The needs of the most vulnerable

“Many soldiers came and they burned our houses. I was in front of my house crying. …They kill us; that’s why we flee,” said 11-year-old Rehana, a Rohingya who fled Myanmar on foot with her parents and nine siblings. “I saw them burn many people. Some dead bodies they threw in the sea, and some they threw in our burning houses.” Rehana’s family walked for four days and saw “many young and old dead bodies in the jungle” as they moved towards safety. 

The petite girl is just one of many children who are now living in a refugee camp in southern Bangladesh. As of the end of November, more than 625,000 people have crossed the border, and with the pre-existing Rohingya refugee population in Bangladesh, there are now more than 837,600 people in Cox’s Bazar—around 55 percent of whom are children.  

One mother, Sabekur, merely 18 years old herself, shared about how she saw her husband killed by soldiers in their village. “I was cooking in the house, and my husband was in the yard with our son. When he saw the military [coming], he left our son and fled. The soldiers caught him and cut him [with a machete]. Then they beat him and shot him on the ground.”

The young widow grabbed her 3-month-old son from the sand where he had been left, and ran. “For three days, I hid in the jungle. I was so afraid. Then I saw many people leaving to cross the border, and I thought, why should I stay?” Sabekur carried her son for five days to get to the border and finally arrived at a refugee camp. “I have no family left. I am alone, and now my son has no father.” 

“I know that if you talk to my son, that he will cry,” one father, Jiabur, said. “He saw these things, too.” Jiabur shared extensively about watching from the jungle as soldiers attacked his village, tied up the men in one location and kept the women and children in another. For two days, the soldiers proceeded to plunder the homes, beat people and rape the unmarried women.

“My wife and six children were in that [captured] group, too,” Jiabur said and admitted the helplessness he felt. When the soldiers moved to another village, most of the people in the village fled for safety; Jiabur also brought his family to Bangladesh.

“My [nine-year-old] son keeps asking me, ‘Where is our house?’ ‘Where is our land?’ ‘When will we go home?’ But I have no answer,” Jiabur said. “We want to return home. We don’t want to stay here.”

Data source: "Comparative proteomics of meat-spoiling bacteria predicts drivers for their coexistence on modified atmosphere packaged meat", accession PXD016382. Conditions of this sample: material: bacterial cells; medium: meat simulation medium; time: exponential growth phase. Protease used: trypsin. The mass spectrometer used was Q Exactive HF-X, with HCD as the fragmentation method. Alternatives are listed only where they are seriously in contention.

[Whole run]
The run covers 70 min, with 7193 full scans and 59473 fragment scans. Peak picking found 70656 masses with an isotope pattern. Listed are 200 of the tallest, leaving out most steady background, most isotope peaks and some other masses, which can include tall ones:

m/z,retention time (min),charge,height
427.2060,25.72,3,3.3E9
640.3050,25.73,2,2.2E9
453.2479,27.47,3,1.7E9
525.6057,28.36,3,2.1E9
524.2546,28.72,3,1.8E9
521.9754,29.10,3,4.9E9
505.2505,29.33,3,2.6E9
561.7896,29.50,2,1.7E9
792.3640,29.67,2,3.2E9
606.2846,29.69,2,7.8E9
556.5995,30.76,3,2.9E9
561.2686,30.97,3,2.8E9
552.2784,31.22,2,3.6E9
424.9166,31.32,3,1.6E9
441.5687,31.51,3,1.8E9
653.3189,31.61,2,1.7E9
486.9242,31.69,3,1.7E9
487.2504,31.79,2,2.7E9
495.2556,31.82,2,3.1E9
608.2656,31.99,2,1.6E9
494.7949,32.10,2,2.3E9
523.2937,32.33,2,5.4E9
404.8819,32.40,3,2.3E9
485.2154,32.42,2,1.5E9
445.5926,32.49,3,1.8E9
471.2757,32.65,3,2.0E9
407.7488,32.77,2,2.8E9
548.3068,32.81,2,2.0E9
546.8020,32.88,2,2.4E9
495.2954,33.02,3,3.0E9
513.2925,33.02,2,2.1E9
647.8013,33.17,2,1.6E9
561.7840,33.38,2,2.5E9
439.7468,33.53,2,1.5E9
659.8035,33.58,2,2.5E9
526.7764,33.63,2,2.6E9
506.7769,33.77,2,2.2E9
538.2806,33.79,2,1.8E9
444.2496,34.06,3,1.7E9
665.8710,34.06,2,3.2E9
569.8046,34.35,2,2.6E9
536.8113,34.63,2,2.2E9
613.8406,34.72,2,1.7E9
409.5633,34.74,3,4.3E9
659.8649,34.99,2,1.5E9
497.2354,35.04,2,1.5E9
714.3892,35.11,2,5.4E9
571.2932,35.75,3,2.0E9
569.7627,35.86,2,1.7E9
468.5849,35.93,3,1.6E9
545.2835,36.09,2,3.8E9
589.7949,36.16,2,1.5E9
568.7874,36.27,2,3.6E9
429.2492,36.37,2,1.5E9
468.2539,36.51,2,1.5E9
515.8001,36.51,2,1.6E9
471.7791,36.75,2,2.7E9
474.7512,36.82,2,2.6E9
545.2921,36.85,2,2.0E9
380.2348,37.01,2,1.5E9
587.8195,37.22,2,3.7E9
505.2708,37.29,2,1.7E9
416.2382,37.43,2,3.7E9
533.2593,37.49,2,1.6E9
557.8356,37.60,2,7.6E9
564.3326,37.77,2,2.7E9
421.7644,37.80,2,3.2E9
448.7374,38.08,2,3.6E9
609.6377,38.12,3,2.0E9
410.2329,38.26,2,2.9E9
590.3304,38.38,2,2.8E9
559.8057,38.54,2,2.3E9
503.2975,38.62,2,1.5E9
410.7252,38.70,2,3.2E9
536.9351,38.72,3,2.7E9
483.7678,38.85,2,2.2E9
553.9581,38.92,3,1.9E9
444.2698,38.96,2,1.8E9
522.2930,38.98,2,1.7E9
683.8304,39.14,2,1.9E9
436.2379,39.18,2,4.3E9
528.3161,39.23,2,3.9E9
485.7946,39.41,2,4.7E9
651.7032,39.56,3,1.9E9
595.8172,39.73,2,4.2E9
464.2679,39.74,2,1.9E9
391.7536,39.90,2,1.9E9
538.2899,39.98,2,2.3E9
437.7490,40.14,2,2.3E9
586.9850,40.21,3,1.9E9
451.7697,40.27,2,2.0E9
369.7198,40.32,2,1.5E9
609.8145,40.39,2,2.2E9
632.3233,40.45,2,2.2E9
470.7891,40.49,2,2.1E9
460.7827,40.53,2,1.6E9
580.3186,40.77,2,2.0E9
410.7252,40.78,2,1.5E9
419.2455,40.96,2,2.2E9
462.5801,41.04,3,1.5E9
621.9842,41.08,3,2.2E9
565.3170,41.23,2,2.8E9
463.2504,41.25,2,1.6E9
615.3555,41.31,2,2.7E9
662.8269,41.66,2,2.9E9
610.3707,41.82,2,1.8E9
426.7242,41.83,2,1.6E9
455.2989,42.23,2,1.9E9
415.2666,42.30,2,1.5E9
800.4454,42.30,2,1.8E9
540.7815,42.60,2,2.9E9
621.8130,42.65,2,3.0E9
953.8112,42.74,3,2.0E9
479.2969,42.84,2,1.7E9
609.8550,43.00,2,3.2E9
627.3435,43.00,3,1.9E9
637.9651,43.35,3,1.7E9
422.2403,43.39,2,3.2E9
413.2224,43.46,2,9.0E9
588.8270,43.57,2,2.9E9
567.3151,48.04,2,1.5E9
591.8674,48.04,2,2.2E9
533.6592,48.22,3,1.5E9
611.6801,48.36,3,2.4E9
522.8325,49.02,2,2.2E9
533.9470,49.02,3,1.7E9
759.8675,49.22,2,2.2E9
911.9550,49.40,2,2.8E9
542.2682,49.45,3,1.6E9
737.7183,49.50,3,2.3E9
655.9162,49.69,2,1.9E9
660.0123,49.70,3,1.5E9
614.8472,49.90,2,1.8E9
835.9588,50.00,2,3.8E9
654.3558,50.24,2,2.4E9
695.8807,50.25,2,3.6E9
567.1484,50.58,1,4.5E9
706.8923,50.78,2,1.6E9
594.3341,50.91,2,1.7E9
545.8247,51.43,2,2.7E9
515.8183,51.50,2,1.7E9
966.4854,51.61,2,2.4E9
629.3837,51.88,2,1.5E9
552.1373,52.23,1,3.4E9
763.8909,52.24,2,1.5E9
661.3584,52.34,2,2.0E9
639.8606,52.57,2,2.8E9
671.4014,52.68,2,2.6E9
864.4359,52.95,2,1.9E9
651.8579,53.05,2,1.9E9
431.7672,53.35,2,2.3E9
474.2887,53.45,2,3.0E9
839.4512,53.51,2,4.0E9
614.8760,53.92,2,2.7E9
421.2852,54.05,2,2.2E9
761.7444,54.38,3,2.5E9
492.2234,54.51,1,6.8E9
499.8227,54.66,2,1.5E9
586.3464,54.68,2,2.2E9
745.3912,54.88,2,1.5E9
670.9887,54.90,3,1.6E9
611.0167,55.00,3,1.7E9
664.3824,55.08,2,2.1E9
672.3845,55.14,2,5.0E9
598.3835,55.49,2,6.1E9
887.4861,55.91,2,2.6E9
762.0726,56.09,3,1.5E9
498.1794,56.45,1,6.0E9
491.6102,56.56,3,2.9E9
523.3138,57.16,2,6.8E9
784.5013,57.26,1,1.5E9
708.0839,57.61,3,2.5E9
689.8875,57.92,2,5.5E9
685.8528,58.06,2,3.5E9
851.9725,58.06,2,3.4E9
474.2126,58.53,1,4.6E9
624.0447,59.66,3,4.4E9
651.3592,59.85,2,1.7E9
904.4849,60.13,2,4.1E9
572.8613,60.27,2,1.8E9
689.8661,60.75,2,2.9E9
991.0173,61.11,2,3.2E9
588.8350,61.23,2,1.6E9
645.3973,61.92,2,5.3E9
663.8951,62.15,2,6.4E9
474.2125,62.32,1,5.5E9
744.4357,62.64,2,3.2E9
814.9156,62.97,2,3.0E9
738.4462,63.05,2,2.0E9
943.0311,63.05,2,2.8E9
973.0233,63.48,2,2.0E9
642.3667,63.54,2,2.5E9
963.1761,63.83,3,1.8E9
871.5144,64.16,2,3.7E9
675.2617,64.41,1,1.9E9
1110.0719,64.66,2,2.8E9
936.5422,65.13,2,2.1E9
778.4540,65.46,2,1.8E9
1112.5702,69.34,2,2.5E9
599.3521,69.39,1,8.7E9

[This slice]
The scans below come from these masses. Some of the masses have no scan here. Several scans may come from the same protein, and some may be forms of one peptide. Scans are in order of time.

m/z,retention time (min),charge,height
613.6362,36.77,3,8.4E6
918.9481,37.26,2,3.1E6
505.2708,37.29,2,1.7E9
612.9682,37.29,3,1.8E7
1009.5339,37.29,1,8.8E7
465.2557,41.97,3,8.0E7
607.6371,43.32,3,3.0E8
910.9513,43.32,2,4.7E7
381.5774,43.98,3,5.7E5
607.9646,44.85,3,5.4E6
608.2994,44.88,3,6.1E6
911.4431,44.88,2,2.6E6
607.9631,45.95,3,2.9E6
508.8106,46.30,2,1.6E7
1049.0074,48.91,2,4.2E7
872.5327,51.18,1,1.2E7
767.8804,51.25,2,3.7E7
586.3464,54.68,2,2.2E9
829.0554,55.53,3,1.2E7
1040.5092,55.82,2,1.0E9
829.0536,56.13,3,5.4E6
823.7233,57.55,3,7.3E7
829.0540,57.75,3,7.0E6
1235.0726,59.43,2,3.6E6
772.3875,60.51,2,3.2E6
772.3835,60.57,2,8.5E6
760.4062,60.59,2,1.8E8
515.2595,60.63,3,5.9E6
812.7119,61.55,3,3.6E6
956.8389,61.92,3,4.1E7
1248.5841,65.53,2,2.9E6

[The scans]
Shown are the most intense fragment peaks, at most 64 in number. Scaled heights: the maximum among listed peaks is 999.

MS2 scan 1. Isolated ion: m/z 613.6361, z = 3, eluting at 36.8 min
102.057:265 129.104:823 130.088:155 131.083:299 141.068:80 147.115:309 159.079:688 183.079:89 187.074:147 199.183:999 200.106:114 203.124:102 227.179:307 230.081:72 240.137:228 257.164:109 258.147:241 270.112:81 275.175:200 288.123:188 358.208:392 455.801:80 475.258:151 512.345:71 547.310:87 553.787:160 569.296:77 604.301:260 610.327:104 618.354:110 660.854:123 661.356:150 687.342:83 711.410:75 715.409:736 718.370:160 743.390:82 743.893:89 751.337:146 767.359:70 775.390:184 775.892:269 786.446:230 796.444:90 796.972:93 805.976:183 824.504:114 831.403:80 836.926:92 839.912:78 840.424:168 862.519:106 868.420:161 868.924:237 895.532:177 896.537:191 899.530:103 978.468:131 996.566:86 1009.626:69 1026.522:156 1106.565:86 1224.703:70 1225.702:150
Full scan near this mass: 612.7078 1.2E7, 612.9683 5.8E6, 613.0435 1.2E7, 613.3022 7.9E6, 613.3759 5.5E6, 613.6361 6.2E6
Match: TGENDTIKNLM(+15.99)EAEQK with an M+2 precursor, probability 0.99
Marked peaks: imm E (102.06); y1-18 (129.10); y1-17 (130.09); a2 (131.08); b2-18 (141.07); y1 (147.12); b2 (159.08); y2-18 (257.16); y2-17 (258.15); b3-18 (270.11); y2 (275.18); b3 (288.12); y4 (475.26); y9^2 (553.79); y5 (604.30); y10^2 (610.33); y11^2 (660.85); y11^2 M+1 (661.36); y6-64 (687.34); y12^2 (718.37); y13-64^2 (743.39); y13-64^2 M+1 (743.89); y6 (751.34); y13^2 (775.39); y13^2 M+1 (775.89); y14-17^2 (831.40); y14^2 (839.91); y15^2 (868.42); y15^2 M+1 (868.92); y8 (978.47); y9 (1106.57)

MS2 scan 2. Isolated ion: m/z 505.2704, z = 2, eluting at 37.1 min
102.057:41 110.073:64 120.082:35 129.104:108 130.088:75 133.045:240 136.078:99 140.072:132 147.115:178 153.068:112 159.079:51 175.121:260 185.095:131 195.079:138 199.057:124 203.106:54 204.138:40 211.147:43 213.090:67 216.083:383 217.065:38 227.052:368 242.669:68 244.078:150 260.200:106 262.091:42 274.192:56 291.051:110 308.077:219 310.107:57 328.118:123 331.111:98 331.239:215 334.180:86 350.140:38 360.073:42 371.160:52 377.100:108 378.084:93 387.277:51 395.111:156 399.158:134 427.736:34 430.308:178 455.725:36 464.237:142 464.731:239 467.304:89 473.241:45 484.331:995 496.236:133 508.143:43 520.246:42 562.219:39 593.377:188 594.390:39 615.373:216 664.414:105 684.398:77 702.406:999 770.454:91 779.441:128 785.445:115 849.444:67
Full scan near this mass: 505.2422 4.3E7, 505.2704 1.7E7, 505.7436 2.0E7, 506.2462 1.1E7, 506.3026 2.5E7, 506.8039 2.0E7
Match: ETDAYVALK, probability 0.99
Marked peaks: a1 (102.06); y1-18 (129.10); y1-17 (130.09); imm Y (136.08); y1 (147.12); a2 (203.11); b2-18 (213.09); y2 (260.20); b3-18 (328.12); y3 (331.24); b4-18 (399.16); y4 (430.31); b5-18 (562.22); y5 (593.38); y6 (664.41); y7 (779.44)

“I saw dead bodies and the soldiers, but I was not afraid,” said 4-year-old Abdul, simply. Many of the other children’s faces around him are stoic, too. The atrocities they’ve experienced are not visible scars on their tiny bodies. But after the threat of malnutrition, from walking to Bangladesh, and the potential spread of disease among the populated camps, there is also an urgent need to address what is known as child-protection issues. According to official reports, risks include psychosocial distress, separation of children from their caregivers, child-headed households and child carers, gender-based violence including high risk of rape, sexual assault and widespread child marriage, as well as the high risk of child labour and trafficking. 

In partnership with other implementing agencies, OM’s on-the-ground partner organisation plans to establish Child Friendly Spaces (CFSs), where staff can help children by providing psychosocial first aid and psychosocial support, and refer those in need for further counselling services.

About 14 percent of the total refugee population has been identified as female single head-of-households, which means there is need for organisations to come alongside them to provide additional support. The CFSs become an opportunity to connect with single mothers through trust built with their children.

OM’s partner plans to establish up to 14 CFSs and train 30 workers to meet these needs of some of the most vulnerable in the refugee camps: the single mothers and children. Too many have horrifying stories from the recent months and need a place where well-equipped and loving workers can remind them that there is hope.

Please partner with us in seeing the lives of these refugees transformed. Please contact your local OM office for more information.

Ellyn Schellenberg grew up as an American overseas in Europe and has continued to pursue her love for travel, writing and photography. She is passionate about using her skills to capture stories of what God is doing in Asia.